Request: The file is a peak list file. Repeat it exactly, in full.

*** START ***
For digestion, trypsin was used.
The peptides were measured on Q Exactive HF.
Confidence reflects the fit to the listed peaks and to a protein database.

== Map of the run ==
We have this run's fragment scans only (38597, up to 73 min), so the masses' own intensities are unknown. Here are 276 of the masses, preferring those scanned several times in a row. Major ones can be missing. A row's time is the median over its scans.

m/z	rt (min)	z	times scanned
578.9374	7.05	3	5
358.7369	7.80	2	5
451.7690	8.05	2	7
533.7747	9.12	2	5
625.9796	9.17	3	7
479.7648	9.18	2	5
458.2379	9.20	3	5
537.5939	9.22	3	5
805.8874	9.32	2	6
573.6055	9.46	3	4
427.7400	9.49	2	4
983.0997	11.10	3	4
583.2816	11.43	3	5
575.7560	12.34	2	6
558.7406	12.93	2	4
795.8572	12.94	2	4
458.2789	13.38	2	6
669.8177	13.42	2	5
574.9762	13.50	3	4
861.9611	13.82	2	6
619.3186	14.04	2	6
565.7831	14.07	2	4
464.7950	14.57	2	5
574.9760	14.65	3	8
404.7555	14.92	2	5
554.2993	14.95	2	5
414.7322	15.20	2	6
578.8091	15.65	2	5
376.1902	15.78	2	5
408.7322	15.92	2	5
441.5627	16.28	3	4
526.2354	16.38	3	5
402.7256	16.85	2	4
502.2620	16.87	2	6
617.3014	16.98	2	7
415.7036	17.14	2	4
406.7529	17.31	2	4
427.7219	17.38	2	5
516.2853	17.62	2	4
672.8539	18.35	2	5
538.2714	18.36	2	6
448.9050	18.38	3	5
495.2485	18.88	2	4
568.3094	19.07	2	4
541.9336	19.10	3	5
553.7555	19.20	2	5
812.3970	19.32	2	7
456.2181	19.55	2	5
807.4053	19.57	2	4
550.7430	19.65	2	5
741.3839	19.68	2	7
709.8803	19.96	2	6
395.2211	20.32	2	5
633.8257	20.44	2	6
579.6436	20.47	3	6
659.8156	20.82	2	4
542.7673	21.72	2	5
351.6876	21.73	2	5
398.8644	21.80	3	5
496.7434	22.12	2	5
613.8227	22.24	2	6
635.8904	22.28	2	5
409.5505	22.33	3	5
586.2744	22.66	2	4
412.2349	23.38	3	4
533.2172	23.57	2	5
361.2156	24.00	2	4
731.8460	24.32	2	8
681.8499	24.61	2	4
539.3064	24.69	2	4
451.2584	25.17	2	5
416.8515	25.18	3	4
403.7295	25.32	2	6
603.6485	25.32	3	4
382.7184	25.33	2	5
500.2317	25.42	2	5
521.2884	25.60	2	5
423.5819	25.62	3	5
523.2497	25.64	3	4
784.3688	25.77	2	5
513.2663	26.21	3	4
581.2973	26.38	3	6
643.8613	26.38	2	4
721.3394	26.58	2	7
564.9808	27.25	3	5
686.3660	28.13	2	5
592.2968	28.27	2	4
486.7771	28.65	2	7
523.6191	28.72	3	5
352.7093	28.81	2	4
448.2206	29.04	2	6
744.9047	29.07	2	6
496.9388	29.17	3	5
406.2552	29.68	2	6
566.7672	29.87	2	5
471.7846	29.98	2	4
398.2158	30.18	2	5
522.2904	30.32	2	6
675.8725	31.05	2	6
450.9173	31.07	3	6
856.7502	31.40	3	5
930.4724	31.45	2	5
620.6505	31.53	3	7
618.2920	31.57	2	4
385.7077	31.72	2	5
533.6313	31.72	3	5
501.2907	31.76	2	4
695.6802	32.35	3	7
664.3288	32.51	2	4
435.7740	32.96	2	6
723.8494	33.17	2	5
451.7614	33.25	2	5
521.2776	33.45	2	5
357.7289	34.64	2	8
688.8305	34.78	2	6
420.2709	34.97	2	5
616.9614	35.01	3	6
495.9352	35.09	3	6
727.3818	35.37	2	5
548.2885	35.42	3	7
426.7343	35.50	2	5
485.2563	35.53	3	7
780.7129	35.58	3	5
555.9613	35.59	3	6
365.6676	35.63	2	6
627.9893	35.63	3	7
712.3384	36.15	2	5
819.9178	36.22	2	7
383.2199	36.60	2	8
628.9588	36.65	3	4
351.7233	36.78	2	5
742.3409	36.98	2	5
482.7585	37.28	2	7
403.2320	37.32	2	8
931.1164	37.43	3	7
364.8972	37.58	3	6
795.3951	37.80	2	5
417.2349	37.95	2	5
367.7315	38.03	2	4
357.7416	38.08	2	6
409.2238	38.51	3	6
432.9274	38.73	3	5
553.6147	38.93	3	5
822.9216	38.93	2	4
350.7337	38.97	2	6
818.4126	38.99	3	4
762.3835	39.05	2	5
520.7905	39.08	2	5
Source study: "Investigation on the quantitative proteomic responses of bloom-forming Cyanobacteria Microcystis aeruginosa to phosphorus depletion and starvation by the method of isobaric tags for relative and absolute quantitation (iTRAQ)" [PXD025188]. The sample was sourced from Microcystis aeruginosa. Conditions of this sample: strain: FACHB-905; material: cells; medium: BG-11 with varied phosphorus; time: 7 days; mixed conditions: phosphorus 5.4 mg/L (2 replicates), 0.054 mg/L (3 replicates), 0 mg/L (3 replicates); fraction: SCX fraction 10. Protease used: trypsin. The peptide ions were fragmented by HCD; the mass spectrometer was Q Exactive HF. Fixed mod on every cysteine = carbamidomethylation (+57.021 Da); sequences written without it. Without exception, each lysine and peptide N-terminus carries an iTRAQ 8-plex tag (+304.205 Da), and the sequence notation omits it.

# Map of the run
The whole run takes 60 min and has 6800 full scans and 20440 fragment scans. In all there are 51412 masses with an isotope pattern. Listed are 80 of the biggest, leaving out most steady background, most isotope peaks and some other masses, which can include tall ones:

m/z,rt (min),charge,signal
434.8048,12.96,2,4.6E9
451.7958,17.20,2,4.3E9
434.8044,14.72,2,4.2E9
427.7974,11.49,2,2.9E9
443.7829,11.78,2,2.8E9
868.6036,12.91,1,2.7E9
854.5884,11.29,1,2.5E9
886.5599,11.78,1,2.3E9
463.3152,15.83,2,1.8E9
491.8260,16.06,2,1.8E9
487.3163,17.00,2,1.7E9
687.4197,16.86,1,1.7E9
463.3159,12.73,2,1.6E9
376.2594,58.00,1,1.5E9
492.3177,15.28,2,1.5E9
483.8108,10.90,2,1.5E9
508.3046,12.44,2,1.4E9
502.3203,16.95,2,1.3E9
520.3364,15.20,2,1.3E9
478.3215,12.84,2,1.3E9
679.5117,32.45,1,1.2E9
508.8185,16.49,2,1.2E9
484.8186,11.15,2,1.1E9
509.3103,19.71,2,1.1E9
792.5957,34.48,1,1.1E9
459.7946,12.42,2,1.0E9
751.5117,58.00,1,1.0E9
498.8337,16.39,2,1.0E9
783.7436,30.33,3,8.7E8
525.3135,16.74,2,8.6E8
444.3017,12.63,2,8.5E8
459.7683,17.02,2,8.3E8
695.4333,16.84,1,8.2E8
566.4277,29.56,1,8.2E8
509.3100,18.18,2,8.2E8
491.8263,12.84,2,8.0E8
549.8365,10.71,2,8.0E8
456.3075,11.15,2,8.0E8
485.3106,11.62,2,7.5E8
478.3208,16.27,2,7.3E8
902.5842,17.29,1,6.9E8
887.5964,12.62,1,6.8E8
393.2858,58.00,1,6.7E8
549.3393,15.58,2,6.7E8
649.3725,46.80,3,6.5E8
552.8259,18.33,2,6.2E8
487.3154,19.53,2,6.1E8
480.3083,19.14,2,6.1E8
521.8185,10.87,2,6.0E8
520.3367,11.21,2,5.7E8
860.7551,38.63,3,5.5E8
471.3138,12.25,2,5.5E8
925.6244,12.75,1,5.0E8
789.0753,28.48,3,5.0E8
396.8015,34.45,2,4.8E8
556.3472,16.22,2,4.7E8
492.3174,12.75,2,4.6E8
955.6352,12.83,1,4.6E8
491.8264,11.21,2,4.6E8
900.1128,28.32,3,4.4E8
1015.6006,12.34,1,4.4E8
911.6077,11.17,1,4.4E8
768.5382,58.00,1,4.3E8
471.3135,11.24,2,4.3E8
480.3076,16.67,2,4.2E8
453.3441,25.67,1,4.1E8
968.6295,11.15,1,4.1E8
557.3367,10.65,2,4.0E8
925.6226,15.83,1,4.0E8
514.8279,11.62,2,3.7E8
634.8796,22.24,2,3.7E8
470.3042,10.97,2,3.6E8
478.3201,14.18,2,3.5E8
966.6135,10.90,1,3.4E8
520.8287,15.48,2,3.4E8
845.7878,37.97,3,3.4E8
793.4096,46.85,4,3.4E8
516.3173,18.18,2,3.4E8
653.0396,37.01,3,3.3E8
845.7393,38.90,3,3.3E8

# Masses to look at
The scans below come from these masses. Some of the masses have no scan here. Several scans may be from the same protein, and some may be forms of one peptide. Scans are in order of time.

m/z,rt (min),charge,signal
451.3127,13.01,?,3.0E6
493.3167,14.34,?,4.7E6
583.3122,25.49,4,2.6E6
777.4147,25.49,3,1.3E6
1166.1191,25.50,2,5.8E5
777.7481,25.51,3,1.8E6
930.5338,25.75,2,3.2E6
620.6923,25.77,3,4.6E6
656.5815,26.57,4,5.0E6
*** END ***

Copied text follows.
For digestion, trypsin was used.
The peptides were measured on Q Exactive HF.
Confidence reflects the fit to the listed peaks and to a protein database.

== Map of the run ==
We have this run's fragment scans only (38597, up to 73 min), so the masses' own intensities are unknown. Here are 276 of the masses, preferring those scanned several times in a row. Major ones can be missing. A row's time is the median over its scans.

m/z	rt (min)	z	times scanned
578.9374	7.05	3	5
358.7369	7.80	2	5
451.7690	8.05	2	7
533.7747	9.12	2	5
625.9796	9.17	3	7
479.7648	9.18	2	5
458.2379	9.20	3	5
537.5939	9.22	3	5
805.8874	9.32	2	6
573.6055	9.46	3	4
427.7400	9.49	2	4
983.0997	11.10	3	4
583.2816	11.43	3	5
575.7560	12.34	2	6
558.7406	12.93	2	4
795.8572	12.94	2	4
458.2789	13.38	2	6
669.8177	13.42	2	5
574.9762	13.50	3	4
861.9611	13.82	2	6
619.3186	14.04	2	6
565.7831	14.07	2	4
464.7950	14.57	2	5
574.9760	14.65	3	8
404.7555	14.92	2	5
554.2993	14.95	2	5
414.7322	15.20	2	6
578.8091	15.65	2	5
376.1902	15.78	2	5
408.7322	15.92	2	5
441.5627	16.28	3	4
526.2354	16.38	3	5
402.7256	16.85	2	4
502.2620	16.87	2	6
617.3014	16.98	2	7
415.7036	17.14	2	4
406.7529	17.31	2	4
427.7219	17.38	2	5
516.2853	17.62	2	4
672.8539	18.35	2	5
538.2714	18.36	2	6
448.9050	18.38	3	5
495.2485	18.88	2	4
568.3094	19.07	2	4
541.9336	19.10	3	5
553.7555	19.20	2	5
812.3970	19.32	2	7
456.2181	19.55	2	5
807.4053	19.57	2	4
550.7430	19.65	2	5
741.3839	19.68	2	7
709.8803	19.96	2	6
395.2211	20.32	2	5
633.8257	20.44	2	6
579.6436	20.47	3	6
659.8156	20.82	2	4
542.7673	21.72	2	5
351.6876	21.73	2	5
398.8644	21.80	3	5
496.7434	22.12	2	5
613.8227	22.24	2	6
635.8904	22.28	2	5
409.5505	22.33	3	5
586.2744	22.66	2	4
412.2349	23.38	3	4
533.2172	23.57	2	5
361.2156	24.00	2	4
731.8460	24.32	2	8
681.8499	24.61	2	4
539.3064	24.69	2	4
451.2584	25.17	2	5
416.8515	25.18	3	4
403.7295	25.32	2	6
603.6485	25.32	3	4
382.7184	25.33	2	5
500.2317	25.42	2	5
521.2884	25.60	2	5
423.5819	25.62	3	5
523.2497	25.64	3	4
784.3688	25.77	2	5
513.2663	26.21	3	4
581.2973	26.38	3	6
643.8613	26.38	2	4
721.3394	26.58	2	7
564.9808	27.25	3	5
686.3660	28.13	2	5
592.2968	28.27	2	4
486.7771	28.65	2	7
523.6191	28.72	3	5
352.7093	28.81	2	4
448.2206	29.04	2	6
744.9047	29.07	2	6
496.9388	29.17	3	5
406.2552	29.68	2	6
566.7672	29.87	2	5
471.7846	29.98	2	4
398.2158	30.18	2	5
522.2904	30.32	2	6
675.8725	31.05	2	6
450.9173	31.07	3	6
856.7502	31.40	3	5
930.4724	31.45	2	5
620.6505	31.53	3	7
618.2920	31.57	2	4
385.7077	31.72	2	5
533.6313	31.72	3	5
501.2907	31.76	2	4
695.6802	32.35	3	7
664.3288	32.51	2	4
435.7740	32.96	2	6
723.8494	33.17	2	5
451.7614	33.25	2	5
521.2776	33.45	2	5
357.7289	34.64	2	8
688.8305	34.78	2	6
420.2709	34.97	2	5
616.9614	35.01	3	6
495.9352	35.09	3	6
727.3818	35.37	2	5
548.2885	35.42	3	7
426.7343	35.50	2	5
485.2563	35.53	3	7
780.7129	35.58	3	5
555.9613	35.59	3	6
365.6676	35.63	2	6
627.9893	35.63	3	7
712.3384	36.15	2	5
819.9178	36.22	2	7
383.2199	36.60	2	8
628.9588	36.65	3	4
351.7233	36.78	2	5
742.3409	36.98	2	5
482.7585	37.28	2	7
403.2320	37.32	2	8
931.1164	37.43	3	7
364.8972	37.58	3	6
795.3951	37.80	2	5
417.2349	37.95	2	5
367.7315	38.03	2	4
357.7416	38.08	2	6
409.2238	38.51	3	6
432.9274	38.73	3	5
553.6147	38.93	3	5
822.9216	38.93	2	4
350.7337	38.97	2	6
818.4126	38.99	3	4
762.3835	39.05	2	5
520.7905	39.08	2	5
Source study: "Investigation on the quantitative proteomic responses of bloom-forming Cyanobacteria Microcystis aeruginosa to phosphorus depletion and starvation by the method of isobaric tags for relative and absolute quantitation (iTRAQ)" [PXD025188]. The sample was sourced from Microcystis aeruginosa. Conditions of this sample: strain: FACHB-905; material: cells; medium: BG-11 with varied phosphorus; time: 7 days; mixed conditions: phosphorus 5.4 mg/L (2 replicates), 0.054 mg/L (3 replicates), 0 mg/L (3 replicates); fraction: SCX fraction 10. Protease used: trypsin. The peptide ions were fragmented by HCD; the mass spectrometer was Q Exactive HF. Fixed mod on every cysteine = carbamidomethylation (+57.021 Da); sequences written without it. Without exception, each lysine and peptide N-terminus carries an iTRAQ 8-plex tag (+304.205 Da), and the sequence notation omits it.

# Map of the run
The whole run takes 60 min and has 6800 full scans and 20440 fragment scans. In all there are 51412 masses with an isotope pattern. Listed are 80 of the biggest, leaving out most steady background, most isotope peaks and some other masses, which can include tall ones:

m/z,rt (min),charge,signal
434.8048,12.96,2,4.6E9
451.7958,17.20,2,4.3E9
434.8044,14.72,2,4.2E9
427.7974,11.49,2,2.9E9
443.7829,11.78,2,2.8E9
868.6036,12.91,1,2.7E9
854.5884,11.29,1,2.5E9
886.5599,11.78,1,2.3E9
463.3152,15.83,2,1.8E9
491.8260,16.06,2,1.8E9
487.3163,17.00,2,1.7E9
687.4197,16.86,1,1.7E9
463.3159,12.73,2,1.6E9
376.2594,58.00,1,1.5E9
492.3177,15.28,2,1.5E9
483.8108,10.90,2,1.5E9
508.3046,12.44,2,1.4E9
502.3203,16.95,2,1.3E9
520.3364,15.20,2,1.3E9
478.3215,12.84,2,1.3E9
679.5117,32.45,1,1.2E9
508.8185,16.49,2,1.2E9
484.8186,11.15,2,1.1E9
509.3103,19.71,2,1.1E9
792.5957,34.48,1,1.1E9
459.7946,12.42,2,1.0E9
751.5117,58.00,1,1.0E9
498.8337,16.39,2,1.0E9
783.7436,30.33,3,8.7E8
525.3135,16.74,2,8.6E8
444.3017,12.63,2,8.5E8
459.7683,17.02,2,8.3E8
695.4333,16.84,1,8.2E8
566.4277,29.56,1,8.2E8
509.3100,18.18,2,8.2E8
491.8263,12.84,2,8.0E8
549.8365,10.71,2,8.0E8
456.3075,11.15,2,8.0E8
485.3106,11.62,2,7.5E8
478.3208,16.27,2,7.3E8
902.5842,17.29,1,6.9E8
887.5964,12.62,1,6.8E8
393.2858,58.00,1,6.7E8
549.3393,15.58,2,6.7E8
649.3725,46.80,3,6.5E8
552.8259,18.33,2,6.2E8
487.3154,19.53,2,6.1E8
480.3083,19.14,2,6.1E8
521.8185,10.87,2,6.0E8
520.3367,11.21,2,5.7E8
860.7551,38.63,3,5.5E8
471.3138,12.25,2,5.5E8
925.6244,12.75,1,5.0E8
789.0753,28.48,3,5.0E8
396.8015,34.45,2,4.8E8
556.3472,16.22,2,4.7E8
492.3174,12.75,2,4.6E8
955.6352,12.83,1,4.6E8
491.8264,11.21,2,4.6E8
900.1128,28.32,3,4.4E8
1015.6006,12.34,1,4.4E8
911.6077,11.17,1,4.4E8
768.5382,58.00,1,4.3E8
471.3135,11.24,2,4.3E8
480.3076,16.67,2,4.2E8
453.3441,25.67,1,4.1E8
968.6295,11.15,1,4.1E8
557.3367,10.65,2,4.0E8
925.6226,15.83,1,4.0E8
514.8279,11.62,2,3.7E8
634.8796,22.24,2,3.7E8
470.3042,10.97,2,3.6E8
478.3201,14.18,2,3.5E8
966.6135,10.90,1,3.4E8
520.8287,15.48,2,3.4E8
845.7878,37.97,3,3.4E8
793.4096,46.85,4,3.4E8
516.3173,18.18,2,3.4E8
653.0396,37.01,3,3.3E8
845.7393,38.90,3,3.3E8

# Masses to look at
The scans below come from these masses. Some of the masses have no scan here. Several scans may be from the same protein, and some may be forms of one peptide. Scans are in order of time.

m/z,rt (min),charge,signal
451.3127,13.01,?,3.0E6
493.3167,14.34,?,4.7E6
583.3122,25.49,4,2.6E6
777.4147,25.49,3,1.3E6
1166.1191,25.50,2,5.8E5
777.7481,25.51,3,1.8E6
930.5338,25.75,2,3.2E6
620.6923,25.77,3,4.6E6
656.5815,26.57,4,5.0E6